- Kernel stack allocations are zeroed to make most uninitialized data usage vulnerabilities harmless.
- Assorted attack surface reduction through disabling features or setting up infrastructure to dynamically enable/disable them only as needed (perf, ptrace).
- Assorted upstream hardening features are enabled, including many which we played a part in developing and landing upstream as part of our linux-hardened project (which we intend to revive as a more active project again).
- Prevention of dynamic native code execution in-memory or via the filesystem for the base OS without going via the package manager, etc.
- Filesystem access hardening
- Enhanced verified boot with better security properties and reduced attack surface
- Enhanced hardware-based attestation with more precise version information
- Eliminates remaining holes for apps to access hardware-based identifiers
- Greatly reduced remote, local and proximity-based attack surface by stripping out unnecessary code, making more features optional and disabling optional features by default (NFC, Bluetooth, etc.), when the screen is locked (connecting new USB peripherals, camera access) and optionally after a timeout (Bluetooth, Wi-Fi)
- Option to disable native debugging (ptrace) to reduce local attack surface (still enabled by default for compatibility)
- Low-level improvements to the filesystem-based full disk encryption used on modern Android
- Support creating up to 16 secondary user profiles (15 + guest) instead of only 4 (3 + guest).
- Support for logging out of user profiles without needing a device manager: makes them inactive so that they can't continue running code while using another profile and purges the disk encryption keys (which are per-profile) from memory and hardware registers
- Option to enable automatically rebooting the device when no profile has been unlocked for the configured time period to put the device fully at rest again.
- Modern Microphone/Camera usage indicator UX is also used for Location.
- Improved user visibility into persistent firmware security through version and configuration verification with reporting of inconsistencies and debug features being enabled.
- Support for longer passwords by default (64 characters instead of 16) without requiring a device manager
- Stricter implementation of the optional fingerprint unlock feature permitting only 5 attempts rather than 20 before permanent lockout (our recommendation is still keeping sensitive data in user profiles without fingerprint unlock)
- Support for using the fingerprint scanner only for authentication in apps and unlocking hardware keystore keys by toggling off support for unlocking.
- PIN scrambling option
- LTE-only mode to reduce cellular radio attack surface by disabling enormous amounts of both legacy code (2G, 3G) and bleeding edge code (5G)
- Per-connection MAC randomization option (enabled by default) as a more private option than the standard persistent per-network random MAC.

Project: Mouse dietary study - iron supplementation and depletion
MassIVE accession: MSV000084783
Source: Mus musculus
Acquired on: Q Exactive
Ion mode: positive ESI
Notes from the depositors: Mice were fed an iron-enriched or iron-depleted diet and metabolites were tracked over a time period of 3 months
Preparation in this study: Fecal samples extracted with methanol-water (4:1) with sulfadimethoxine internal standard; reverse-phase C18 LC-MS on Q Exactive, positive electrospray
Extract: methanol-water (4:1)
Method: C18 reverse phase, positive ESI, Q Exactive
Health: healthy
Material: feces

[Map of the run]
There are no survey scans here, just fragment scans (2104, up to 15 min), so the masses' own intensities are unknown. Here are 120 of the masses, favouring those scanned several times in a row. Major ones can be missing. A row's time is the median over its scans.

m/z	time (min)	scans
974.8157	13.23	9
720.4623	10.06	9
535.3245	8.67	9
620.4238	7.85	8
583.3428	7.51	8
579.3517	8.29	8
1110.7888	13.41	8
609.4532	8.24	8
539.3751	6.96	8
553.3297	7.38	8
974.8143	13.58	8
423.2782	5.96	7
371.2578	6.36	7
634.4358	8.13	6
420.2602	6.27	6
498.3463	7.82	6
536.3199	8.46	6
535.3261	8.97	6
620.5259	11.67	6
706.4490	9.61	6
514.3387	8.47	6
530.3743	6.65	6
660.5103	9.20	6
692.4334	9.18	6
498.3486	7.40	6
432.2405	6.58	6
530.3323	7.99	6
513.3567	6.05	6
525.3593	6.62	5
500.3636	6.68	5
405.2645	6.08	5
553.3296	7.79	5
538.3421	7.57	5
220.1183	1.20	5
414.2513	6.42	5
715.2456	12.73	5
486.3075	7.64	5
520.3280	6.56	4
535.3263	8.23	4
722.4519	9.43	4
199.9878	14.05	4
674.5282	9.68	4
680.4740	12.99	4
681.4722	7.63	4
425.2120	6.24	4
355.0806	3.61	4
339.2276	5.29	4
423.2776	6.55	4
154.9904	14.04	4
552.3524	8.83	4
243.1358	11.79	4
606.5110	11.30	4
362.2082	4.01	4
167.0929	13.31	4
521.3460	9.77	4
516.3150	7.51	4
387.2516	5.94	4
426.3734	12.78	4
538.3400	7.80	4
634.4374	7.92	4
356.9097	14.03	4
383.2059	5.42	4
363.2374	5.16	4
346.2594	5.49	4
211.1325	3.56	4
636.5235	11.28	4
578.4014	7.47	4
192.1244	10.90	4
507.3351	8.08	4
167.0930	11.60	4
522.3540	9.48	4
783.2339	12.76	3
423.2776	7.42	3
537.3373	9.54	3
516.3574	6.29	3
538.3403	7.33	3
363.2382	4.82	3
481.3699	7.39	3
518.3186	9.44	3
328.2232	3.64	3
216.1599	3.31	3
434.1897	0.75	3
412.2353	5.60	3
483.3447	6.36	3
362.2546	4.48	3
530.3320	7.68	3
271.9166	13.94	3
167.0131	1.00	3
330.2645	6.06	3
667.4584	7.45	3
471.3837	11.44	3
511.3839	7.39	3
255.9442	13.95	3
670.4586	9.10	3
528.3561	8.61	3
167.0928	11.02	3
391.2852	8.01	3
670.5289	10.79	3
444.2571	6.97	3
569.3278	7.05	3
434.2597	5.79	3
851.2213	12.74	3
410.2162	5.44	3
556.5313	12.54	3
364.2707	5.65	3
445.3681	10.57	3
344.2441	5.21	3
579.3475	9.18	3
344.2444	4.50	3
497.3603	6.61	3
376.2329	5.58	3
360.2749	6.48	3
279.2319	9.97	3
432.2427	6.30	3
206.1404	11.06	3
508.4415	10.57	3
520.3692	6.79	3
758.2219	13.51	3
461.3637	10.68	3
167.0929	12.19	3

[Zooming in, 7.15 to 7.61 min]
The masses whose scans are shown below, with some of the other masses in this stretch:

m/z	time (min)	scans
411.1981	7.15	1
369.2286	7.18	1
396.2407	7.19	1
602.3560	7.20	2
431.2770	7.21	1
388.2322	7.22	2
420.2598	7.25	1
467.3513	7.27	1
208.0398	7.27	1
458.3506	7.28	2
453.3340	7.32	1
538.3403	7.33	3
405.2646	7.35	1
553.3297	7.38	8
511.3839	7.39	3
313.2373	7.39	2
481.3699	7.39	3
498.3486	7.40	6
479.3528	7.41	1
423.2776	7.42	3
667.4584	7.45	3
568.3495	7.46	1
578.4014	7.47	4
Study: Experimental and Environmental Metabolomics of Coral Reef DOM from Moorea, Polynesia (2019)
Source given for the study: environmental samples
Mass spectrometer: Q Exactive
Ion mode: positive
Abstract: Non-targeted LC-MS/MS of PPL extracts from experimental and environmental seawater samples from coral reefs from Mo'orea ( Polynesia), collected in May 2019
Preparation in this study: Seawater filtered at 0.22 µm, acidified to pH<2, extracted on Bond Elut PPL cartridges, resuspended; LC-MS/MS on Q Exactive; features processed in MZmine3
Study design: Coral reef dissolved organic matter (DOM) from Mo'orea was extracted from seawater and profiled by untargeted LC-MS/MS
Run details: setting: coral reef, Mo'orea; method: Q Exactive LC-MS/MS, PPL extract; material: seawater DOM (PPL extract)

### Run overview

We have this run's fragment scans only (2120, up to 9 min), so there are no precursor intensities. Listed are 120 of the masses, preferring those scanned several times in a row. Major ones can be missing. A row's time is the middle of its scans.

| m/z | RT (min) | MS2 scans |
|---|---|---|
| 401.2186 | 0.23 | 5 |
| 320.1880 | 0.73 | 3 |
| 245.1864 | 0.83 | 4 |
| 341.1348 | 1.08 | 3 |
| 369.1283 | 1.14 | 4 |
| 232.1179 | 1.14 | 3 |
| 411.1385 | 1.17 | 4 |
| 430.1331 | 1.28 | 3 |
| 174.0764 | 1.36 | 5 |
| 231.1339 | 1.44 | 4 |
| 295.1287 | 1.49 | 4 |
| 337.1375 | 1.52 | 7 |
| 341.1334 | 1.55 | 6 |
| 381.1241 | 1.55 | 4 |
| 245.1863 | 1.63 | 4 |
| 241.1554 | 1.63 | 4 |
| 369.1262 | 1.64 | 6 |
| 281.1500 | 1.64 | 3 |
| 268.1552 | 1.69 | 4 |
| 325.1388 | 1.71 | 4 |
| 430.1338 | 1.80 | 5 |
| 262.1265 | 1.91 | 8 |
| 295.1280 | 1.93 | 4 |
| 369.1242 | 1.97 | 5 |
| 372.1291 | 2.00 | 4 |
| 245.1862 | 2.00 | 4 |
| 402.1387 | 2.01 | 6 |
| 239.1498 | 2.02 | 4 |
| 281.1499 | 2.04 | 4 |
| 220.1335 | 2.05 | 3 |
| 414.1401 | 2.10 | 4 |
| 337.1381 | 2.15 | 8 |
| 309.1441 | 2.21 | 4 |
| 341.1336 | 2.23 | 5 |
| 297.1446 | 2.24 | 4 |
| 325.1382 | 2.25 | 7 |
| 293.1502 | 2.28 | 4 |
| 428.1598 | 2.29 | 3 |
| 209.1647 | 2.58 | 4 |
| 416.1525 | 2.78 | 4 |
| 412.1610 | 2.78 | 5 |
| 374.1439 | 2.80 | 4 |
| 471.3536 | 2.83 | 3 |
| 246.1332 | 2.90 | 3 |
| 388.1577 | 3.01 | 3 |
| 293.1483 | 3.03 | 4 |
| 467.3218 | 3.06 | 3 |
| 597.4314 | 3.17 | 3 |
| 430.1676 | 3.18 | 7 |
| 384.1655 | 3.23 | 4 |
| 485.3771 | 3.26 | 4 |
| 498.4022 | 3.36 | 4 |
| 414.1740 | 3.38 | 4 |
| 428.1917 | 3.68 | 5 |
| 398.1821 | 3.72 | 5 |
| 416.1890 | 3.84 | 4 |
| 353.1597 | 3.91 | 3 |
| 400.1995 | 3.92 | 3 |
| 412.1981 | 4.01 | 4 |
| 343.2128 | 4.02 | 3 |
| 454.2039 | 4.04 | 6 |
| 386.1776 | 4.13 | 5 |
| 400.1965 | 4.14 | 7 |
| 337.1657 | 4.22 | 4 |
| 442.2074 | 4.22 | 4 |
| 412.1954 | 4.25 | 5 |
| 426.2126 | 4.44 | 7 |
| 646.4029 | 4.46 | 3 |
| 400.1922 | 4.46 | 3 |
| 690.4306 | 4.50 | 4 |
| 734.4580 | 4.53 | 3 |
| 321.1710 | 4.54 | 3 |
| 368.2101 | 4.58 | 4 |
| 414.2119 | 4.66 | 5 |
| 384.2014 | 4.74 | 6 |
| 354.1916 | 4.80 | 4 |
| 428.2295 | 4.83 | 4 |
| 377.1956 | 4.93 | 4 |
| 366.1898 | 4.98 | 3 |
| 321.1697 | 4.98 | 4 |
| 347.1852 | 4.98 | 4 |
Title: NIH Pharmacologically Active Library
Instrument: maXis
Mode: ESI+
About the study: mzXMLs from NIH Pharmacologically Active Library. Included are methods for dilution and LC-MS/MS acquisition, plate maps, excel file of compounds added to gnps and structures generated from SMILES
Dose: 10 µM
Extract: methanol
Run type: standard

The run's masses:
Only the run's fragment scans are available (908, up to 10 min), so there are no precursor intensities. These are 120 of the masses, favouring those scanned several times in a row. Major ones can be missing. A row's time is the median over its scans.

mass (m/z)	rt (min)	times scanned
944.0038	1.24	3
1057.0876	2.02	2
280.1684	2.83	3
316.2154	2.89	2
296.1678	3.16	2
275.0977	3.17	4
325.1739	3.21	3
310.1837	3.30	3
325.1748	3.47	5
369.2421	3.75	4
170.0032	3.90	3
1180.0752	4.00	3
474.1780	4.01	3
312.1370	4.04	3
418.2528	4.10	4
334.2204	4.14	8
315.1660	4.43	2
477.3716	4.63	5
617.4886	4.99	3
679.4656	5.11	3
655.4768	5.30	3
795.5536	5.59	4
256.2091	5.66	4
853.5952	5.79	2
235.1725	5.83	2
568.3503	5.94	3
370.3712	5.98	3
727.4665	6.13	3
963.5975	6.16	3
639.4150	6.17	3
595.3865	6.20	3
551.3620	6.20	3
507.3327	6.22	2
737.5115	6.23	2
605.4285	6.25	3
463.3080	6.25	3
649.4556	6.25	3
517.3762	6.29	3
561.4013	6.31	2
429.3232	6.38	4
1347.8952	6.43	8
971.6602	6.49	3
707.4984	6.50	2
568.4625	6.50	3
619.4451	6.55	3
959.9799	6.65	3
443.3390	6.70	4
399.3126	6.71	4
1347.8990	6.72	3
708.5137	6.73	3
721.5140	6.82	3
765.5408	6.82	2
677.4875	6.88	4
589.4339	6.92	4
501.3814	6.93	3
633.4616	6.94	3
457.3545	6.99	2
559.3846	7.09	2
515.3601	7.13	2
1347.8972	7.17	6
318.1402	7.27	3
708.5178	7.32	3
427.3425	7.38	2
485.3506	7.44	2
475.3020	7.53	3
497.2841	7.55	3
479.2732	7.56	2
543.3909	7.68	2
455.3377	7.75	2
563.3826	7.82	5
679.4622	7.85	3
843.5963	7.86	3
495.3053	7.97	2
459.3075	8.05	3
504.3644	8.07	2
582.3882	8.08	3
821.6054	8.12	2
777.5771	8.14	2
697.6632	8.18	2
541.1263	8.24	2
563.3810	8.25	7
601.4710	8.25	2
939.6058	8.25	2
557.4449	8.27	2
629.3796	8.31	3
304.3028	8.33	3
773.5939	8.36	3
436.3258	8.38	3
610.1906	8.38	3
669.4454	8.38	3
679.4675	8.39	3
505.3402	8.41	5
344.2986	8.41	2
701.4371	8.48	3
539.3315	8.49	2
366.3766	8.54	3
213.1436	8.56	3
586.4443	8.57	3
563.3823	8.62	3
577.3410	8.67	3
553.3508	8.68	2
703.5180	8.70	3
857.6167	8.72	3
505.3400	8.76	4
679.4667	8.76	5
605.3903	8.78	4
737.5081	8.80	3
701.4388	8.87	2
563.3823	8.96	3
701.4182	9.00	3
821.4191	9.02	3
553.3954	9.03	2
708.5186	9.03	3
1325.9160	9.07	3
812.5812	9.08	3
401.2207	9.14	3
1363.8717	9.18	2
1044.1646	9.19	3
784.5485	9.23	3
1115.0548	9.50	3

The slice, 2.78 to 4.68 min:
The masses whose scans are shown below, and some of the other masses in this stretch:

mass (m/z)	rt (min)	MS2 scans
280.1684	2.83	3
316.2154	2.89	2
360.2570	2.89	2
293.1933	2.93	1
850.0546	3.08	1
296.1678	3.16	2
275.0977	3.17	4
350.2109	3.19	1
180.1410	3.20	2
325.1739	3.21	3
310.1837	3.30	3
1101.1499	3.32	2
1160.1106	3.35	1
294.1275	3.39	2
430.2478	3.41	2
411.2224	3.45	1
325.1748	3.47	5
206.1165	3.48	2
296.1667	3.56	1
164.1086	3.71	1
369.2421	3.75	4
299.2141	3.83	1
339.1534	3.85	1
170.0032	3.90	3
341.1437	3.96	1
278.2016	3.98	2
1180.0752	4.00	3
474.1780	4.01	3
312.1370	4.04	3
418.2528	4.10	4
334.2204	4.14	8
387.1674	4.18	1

- When the per-connection MAC randomization added by GrapheneOS is being used, DHCP client state is flushed before reconnecting to a network to avoid revealing that it's likely the same device as before.
- Improved IPv6 privacy addresses to prevent tracking across networks
- Vanadium: hardened WebView and default browser — the WebView is what most other apps use to handle web content, so you benefit from Vanadium in many apps even if you choose another browser
- Hardware-based security verification and monitoring: the Auditor app app and attestation service provide strong hardware-based verification of the authenticity and integrity of the firmware/software on the device. A strong pairing-based approach is used which also provides verification of the device's identity based on the hardware backed key generated for each pairing. Software-based checks are layered on top with trust securely chained from the hardware. For more details, see the about page and tutorial.
- PDF Viewer: sandboxed, hardened PDF viewer using HiDPI rendering with pinch to zoom, text selection, etc.
- GrapheneOS Camera: modern camera app with a great user interface and a focus on privacy and security.
- Encrypted backups via integration of the Seedvault app with support for local backups and any cloud storage provider with a storage provider app
- Secure application spawning system avoiding sharing address space layout and other secrets across applications
- Network permission toggle for disallowing both direct and indirect access to any of the available networks. The device-local network (localhost) is also guarded by this permission, which is important for preventing apps from using it to communicate between profiles. Unlike a firewall-based implementation, the Network permission toggle prevents apps from using the network via APIs provided by the OS or other apps in the same profile as long as they're marked appropriately.
- The standard INTERNET permission used as the basis for the Network permission toggle is enhanced with a second layer of enforcement and proper support for granting/revoking it on a per-profile basis.